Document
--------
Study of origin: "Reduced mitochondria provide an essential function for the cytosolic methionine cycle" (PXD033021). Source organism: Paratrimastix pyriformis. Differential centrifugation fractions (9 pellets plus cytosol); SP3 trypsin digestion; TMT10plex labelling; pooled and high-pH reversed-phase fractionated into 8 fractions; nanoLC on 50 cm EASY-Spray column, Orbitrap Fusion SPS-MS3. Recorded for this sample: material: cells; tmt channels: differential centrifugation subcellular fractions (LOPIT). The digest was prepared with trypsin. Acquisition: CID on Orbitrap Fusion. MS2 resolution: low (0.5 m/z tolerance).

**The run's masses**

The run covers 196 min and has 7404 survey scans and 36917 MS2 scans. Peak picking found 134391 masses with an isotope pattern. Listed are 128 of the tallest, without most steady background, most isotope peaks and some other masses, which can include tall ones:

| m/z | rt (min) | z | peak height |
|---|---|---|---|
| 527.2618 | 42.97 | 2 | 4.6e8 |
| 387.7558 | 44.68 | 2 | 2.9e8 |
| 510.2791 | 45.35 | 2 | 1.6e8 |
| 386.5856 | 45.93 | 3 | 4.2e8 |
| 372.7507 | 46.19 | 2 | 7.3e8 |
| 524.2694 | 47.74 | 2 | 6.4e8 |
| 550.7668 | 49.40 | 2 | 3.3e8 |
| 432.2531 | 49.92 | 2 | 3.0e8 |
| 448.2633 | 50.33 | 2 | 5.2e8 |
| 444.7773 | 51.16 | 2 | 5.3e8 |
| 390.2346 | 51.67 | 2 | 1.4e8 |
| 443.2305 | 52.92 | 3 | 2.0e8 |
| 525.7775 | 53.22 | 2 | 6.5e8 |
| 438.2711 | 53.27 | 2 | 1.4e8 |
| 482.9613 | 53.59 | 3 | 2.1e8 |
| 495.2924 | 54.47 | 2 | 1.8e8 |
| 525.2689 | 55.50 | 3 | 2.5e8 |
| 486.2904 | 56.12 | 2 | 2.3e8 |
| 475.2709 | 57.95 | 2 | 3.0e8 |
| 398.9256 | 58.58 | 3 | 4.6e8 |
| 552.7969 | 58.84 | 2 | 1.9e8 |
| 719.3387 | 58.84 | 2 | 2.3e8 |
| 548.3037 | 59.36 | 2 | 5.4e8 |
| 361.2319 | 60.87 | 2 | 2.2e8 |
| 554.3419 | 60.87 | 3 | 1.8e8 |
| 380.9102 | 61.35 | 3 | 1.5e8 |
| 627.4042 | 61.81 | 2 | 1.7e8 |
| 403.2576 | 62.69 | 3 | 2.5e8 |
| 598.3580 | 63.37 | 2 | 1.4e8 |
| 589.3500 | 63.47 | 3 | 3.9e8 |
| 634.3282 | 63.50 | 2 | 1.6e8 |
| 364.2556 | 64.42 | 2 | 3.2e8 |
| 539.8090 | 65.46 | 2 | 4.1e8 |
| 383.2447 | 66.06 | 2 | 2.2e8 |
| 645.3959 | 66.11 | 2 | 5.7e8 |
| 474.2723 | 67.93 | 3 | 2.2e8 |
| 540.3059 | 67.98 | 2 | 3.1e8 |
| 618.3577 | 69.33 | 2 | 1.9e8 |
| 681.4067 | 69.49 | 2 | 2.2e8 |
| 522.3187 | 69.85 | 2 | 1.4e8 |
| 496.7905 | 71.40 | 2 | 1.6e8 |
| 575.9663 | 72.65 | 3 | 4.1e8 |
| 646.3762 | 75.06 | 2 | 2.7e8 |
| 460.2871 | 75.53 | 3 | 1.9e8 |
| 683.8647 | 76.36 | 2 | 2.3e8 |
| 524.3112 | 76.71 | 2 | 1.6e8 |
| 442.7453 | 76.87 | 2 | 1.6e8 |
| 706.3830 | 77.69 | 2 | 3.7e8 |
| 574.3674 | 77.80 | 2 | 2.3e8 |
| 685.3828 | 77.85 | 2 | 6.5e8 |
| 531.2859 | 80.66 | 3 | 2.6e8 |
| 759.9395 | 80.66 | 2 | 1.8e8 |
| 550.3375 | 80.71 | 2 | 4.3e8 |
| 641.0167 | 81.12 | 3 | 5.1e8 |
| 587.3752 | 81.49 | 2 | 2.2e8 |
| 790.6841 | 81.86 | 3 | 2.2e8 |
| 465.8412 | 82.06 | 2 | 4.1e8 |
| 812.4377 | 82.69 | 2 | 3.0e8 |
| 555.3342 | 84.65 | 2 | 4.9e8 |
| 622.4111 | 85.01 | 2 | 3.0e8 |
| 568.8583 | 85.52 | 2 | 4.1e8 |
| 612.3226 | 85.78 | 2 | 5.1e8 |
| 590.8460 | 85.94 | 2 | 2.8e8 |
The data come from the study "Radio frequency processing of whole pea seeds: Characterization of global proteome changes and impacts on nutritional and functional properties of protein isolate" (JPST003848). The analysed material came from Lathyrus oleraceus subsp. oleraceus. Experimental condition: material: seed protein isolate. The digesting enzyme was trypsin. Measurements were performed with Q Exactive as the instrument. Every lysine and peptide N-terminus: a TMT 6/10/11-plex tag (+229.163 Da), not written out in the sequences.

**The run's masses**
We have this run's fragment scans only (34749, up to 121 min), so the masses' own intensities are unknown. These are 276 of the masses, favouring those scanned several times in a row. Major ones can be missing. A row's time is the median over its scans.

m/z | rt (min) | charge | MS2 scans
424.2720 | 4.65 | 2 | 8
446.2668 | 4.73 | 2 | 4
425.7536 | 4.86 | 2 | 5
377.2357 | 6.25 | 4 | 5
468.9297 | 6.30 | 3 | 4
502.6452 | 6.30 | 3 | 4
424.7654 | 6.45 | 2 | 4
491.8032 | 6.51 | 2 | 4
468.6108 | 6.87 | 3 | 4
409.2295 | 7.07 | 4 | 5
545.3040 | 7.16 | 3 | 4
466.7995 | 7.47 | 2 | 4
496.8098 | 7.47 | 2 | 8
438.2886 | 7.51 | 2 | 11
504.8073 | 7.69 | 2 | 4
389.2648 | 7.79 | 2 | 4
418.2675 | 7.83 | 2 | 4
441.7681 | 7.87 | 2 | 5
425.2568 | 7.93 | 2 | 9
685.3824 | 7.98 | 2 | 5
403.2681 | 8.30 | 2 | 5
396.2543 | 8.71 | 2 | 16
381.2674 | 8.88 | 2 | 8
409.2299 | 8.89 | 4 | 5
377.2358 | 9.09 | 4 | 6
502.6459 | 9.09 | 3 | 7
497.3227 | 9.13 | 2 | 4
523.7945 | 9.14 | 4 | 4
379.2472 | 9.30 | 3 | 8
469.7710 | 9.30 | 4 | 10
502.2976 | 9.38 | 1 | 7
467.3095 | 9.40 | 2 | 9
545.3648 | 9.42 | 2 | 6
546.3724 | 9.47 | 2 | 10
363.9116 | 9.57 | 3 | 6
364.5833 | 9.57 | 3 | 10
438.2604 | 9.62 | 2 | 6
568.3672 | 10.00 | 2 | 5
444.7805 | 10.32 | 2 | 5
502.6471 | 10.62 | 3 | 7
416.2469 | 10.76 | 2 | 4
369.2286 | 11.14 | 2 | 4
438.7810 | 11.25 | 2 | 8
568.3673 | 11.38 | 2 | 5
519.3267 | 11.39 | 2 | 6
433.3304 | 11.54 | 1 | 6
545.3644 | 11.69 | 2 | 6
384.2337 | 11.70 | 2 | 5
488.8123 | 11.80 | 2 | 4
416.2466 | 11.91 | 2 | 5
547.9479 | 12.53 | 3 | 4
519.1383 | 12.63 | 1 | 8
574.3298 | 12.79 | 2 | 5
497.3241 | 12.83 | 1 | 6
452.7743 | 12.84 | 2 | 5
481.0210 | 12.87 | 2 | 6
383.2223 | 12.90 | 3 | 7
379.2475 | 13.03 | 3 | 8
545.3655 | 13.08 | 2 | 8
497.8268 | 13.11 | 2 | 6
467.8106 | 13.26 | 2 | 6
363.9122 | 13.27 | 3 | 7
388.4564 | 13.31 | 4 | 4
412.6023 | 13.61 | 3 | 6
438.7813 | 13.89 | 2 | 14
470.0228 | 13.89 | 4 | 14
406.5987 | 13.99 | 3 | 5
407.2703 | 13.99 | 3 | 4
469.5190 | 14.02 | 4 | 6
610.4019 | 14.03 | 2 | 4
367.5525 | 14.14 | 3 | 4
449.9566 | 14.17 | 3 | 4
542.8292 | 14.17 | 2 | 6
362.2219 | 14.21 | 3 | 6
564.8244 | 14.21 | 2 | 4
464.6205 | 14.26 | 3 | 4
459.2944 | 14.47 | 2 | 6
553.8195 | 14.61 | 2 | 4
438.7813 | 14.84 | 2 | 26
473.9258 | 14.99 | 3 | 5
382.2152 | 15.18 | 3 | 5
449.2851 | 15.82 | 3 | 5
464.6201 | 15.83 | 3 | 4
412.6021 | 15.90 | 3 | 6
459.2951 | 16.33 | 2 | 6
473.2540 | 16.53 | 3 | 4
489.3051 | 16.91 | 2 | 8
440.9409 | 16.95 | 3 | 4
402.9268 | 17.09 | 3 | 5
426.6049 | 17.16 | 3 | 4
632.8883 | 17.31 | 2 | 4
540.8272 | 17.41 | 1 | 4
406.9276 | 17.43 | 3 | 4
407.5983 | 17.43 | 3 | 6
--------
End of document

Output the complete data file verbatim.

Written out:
Study of origin: "Reduced mitochondria provide an essential function for the cytosolic methionine cycle" (PXD033021). Source organism: Paratrimastix pyriformis. Differential centrifugation fractions (9 pellets plus cytosol); SP3 trypsin digestion; TMT10plex labelling; pooled and high-pH reversed-phase fractionated into 8 fractions; nanoLC on 50 cm EASY-Spray column, Orbitrap Fusion SPS-MS3. Recorded for this sample: material: cells; tmt channels: differential centrifugation subcellular fractions (LOPIT). The digest was prepared with trypsin. Acquisition: CID on Orbitrap Fusion. MS2 resolution: low (0.5 m/z tolerance).

**The run's masses**

The run covers 196 min and has 7404 survey scans and 36917 MS2 scans. Peak picking found 134391 masses with an isotope pattern. Listed are 128 of the tallest, without most steady background, most isotope peaks and some other masses, which can include tall ones:

| m/z | rt (min) | z | peak height |
|---|---|---|---|
| 527.2618 | 42.97 | 2 | 4.6e8 |
| 387.7558 | 44.68 | 2 | 2.9e8 |
| 510.2791 | 45.35 | 2 | 1.6e8 |
| 386.5856 | 45.93 | 3 | 4.2e8 |
| 372.7507 | 46.19 | 2 | 7.3e8 |
| 524.2694 | 47.74 | 2 | 6.4e8 |
| 550.7668 | 49.40 | 2 | 3.3e8 |
| 432.2531 | 49.92 | 2 | 3.0e8 |
| 448.2633 | 50.33 | 2 | 5.2e8 |
| 444.7773 | 51.16 | 2 | 5.3e8 |
| 390.2346 | 51.67 | 2 | 1.4e8 |
| 443.2305 | 52.92 | 3 | 2.0e8 |
| 525.7775 | 53.22 | 2 | 6.5e8 |
| 438.2711 | 53.27 | 2 | 1.4e8 |
| 482.9613 | 53.59 | 3 | 2.1e8 |
| 495.2924 | 54.47 | 2 | 1.8e8 |
| 525.2689 | 55.50 | 3 | 2.5e8 |
| 486.2904 | 56.12 | 2 | 2.3e8 |
| 475.2709 | 57.95 | 2 | 3.0e8 |
| 398.9256 | 58.58 | 3 | 4.6e8 |
| 552.7969 | 58.84 | 2 | 1.9e8 |
| 719.3387 | 58.84 | 2 | 2.3e8 |
| 548.3037 | 59.36 | 2 | 5.4e8 |
| 361.2319 | 60.87 | 2 | 2.2e8 |
| 554.3419 | 60.87 | 3 | 1.8e8 |
| 380.9102 | 61.35 | 3 | 1.5e8 |
| 627.4042 | 61.81 | 2 | 1.7e8 |
| 403.2576 | 62.69 | 3 | 2.5e8 |
| 598.3580 | 63.37 | 2 | 1.4e8 |
| 589.3500 | 63.47 | 3 | 3.9e8 |
| 634.3282 | 63.50 | 2 | 1.6e8 |
| 364.2556 | 64.42 | 2 | 3.2e8 |
| 539.8090 | 65.46 | 2 | 4.1e8 |
| 383.2447 | 66.06 | 2 | 2.2e8 |
| 645.3959 | 66.11 | 2 | 5.7e8 |
| 474.2723 | 67.93 | 3 | 2.2e8 |
| 540.3059 | 67.98 | 2 | 3.1e8 |
| 618.3577 | 69.33 | 2 | 1.9e8 |
| 681.4067 | 69.49 | 2 | 2.2e8 |
| 522.3187 | 69.85 | 2 | 1.4e8 |
| 496.7905 | 71.40 | 2 | 1.6e8 |
| 575.9663 | 72.65 | 3 | 4.1e8 |
| 646.3762 | 75.06 | 2 | 2.7e8 |
| 460.2871 | 75.53 | 3 | 1.9e8 |
| 683.8647 | 76.36 | 2 | 2.3e8 |
| 524.3112 | 76.71 | 2 | 1.6e8 |
| 442.7453 | 76.87 | 2 | 1.6e8 |
| 706.3830 | 77.69 | 2 | 3.7e8 |
| 574.3674 | 77.80 | 2 | 2.3e8 |
| 685.3828 | 77.85 | 2 | 6.5e8 |
| 531.2859 | 80.66 | 3 | 2.6e8 |
| 759.9395 | 80.66 | 2 | 1.8e8 |
| 550.3375 | 80.71 | 2 | 4.3e8 |
| 641.0167 | 81.12 | 3 | 5.1e8 |
| 587.3752 | 81.49 | 2 | 2.2e8 |
| 790.6841 | 81.86 | 3 | 2.2e8 |
| 465.8412 | 82.06 | 2 | 4.1e8 |
| 812.4377 | 82.69 | 2 | 3.0e8 |
| 555.3342 | 84.65 | 2 | 4.9e8 |
| 622.4111 | 85.01 | 2 | 3.0e8 |
| 568.8583 | 85.52 | 2 | 4.1e8 |
| 612.3226 | 85.78 | 2 | 5.1e8 |
| 590.8460 | 85.94 | 2 | 2.8e8 |
The data come from the study "Radio frequency processing of whole pea seeds: Characterization of global proteome changes and impacts on nutritional and functional properties of protein isolate" (JPST003848). The analysed material came from Lathyrus oleraceus subsp. oleraceus. Experimental condition: material: seed protein isolate. The digesting enzyme was trypsin. Measurements were performed with Q Exactive as the instrument. Every lysine and peptide N-terminus: a TMT 6/10/11-plex tag (+229.163 Da), not written out in the sequences.

**The run's masses**
We have this run's fragment scans only (34749, up to 121 min), so the masses' own intensities are unknown. These are 276 of the masses, favouring those scanned several times in a row. Major ones can be missing. A row's time is the median over its scans.

m/z | rt (min) | charge | MS2 scans
424.2720 | 4.65 | 2 | 8
446.2668 | 4.73 | 2 | 4
425.7536 | 4.86 | 2 | 5
377.2357 | 6.25 | 4 | 5
468.9297 | 6.30 | 3 | 4
502.6452 | 6.30 | 3 | 4
424.7654 | 6.45 | 2 | 4
491.8032 | 6.51 | 2 | 4
468.6108 | 6.87 | 3 | 4
409.2295 | 7.07 | 4 | 5
545.3040 | 7.16 | 3 | 4
466.7995 | 7.47 | 2 | 4
496.8098 | 7.47 | 2 | 8
438.2886 | 7.51 | 2 | 11
504.8073 | 7.69 | 2 | 4
389.2648 | 7.79 | 2 | 4
418.2675 | 7.83 | 2 | 4
441.7681 | 7.87 | 2 | 5
425.2568 | 7.93 | 2 | 9
685.3824 | 7.98 | 2 | 5
403.2681 | 8.30 | 2 | 5
396.2543 | 8.71 | 2 | 16
381.2674 | 8.88 | 2 | 8
409.2299 | 8.89 | 4 | 5
377.2358 | 9.09 | 4 | 6
502.6459 | 9.09 | 3 | 7
497.3227 | 9.13 | 2 | 4
523.7945 | 9.14 | 4 | 4
379.2472 | 9.30 | 3 | 8
469.7710 | 9.30 | 4 | 10
502.2976 | 9.38 | 1 | 7
467.3095 | 9.40 | 2 | 9
545.3648 | 9.42 | 2 | 6
546.3724 | 9.47 | 2 | 10
363.9116 | 9.57 | 3 | 6
364.5833 | 9.57 | 3 | 10
438.2604 | 9.62 | 2 | 6
568.3672 | 10.00 | 2 | 5
444.7805 | 10.32 | 2 | 5
502.6471 | 10.62 | 3 | 7
416.2469 | 10.76 | 2 | 4
369.2286 | 11.14 | 2 | 4
438.7810 | 11.25 | 2 | 8
568.3673 | 11.38 | 2 | 5
519.3267 | 11.39 | 2 | 6
433.3304 | 11.54 | 1 | 6
545.3644 | 11.69 | 2 | 6
384.2337 | 11.70 | 2 | 5
488.8123 | 11.80 | 2 | 4
416.2466 | 11.91 | 2 | 5
547.9479 | 12.53 | 3 | 4
519.1383 | 12.63 | 1 | 8
574.3298 | 12.79 | 2 | 5
497.3241 | 12.83 | 1 | 6
452.7743 | 12.84 | 2 | 5
481.0210 | 12.87 | 2 | 6
383.2223 | 12.90 | 3 | 7
379.2475 | 13.03 | 3 | 8
545.3655 | 13.08 | 2 | 8
497.8268 | 13.11 | 2 | 6
467.8106 | 13.26 | 2 | 6
363.9122 | 13.27 | 3 | 7
388.4564 | 13.31 | 4 | 4
412.6023 | 13.61 | 3 | 6
438.7813 | 13.89 | 2 | 14
470.0228 | 13.89 | 4 | 14
406.5987 | 13.99 | 3 | 5
407.2703 | 13.99 | 3 | 4
469.5190 | 14.02 | 4 | 6
610.4019 | 14.03 | 2 | 4
367.5525 | 14.14 | 3 | 4
449.9566 | 14.17 | 3 | 4
542.8292 | 14.17 | 2 | 6
362.2219 | 14.21 | 3 | 6
564.8244 | 14.21 | 2 | 4
464.6205 | 14.26 | 3 | 4
459.2944 | 14.47 | 2 | 6
553.8195 | 14.61 | 2 | 4
438.7813 | 14.84 | 2 | 26
473.9258 | 14.99 | 3 | 5
382.2152 | 15.18 | 3 | 5
449.2851 | 15.82 | 3 | 5
464.6201 | 15.83 | 3 | 4
412.6021 | 15.90 | 3 | 6
459.2951 | 16.33 | 2 | 6
473.2540 | 16.53 | 3 | 4
489.3051 | 16.91 | 2 | 8
440.9409 | 16.95 | 3 | 4
402.9268 | 17.09 | 3 | 5
426.6049 | 17.16 | 3 | 4
632.8883 | 17.31 | 2 | 4
540.8272 | 17.41 | 1 | 4
406.9276 | 17.43 | 3 | 4
407.5983 | 17.43 | 3 | 6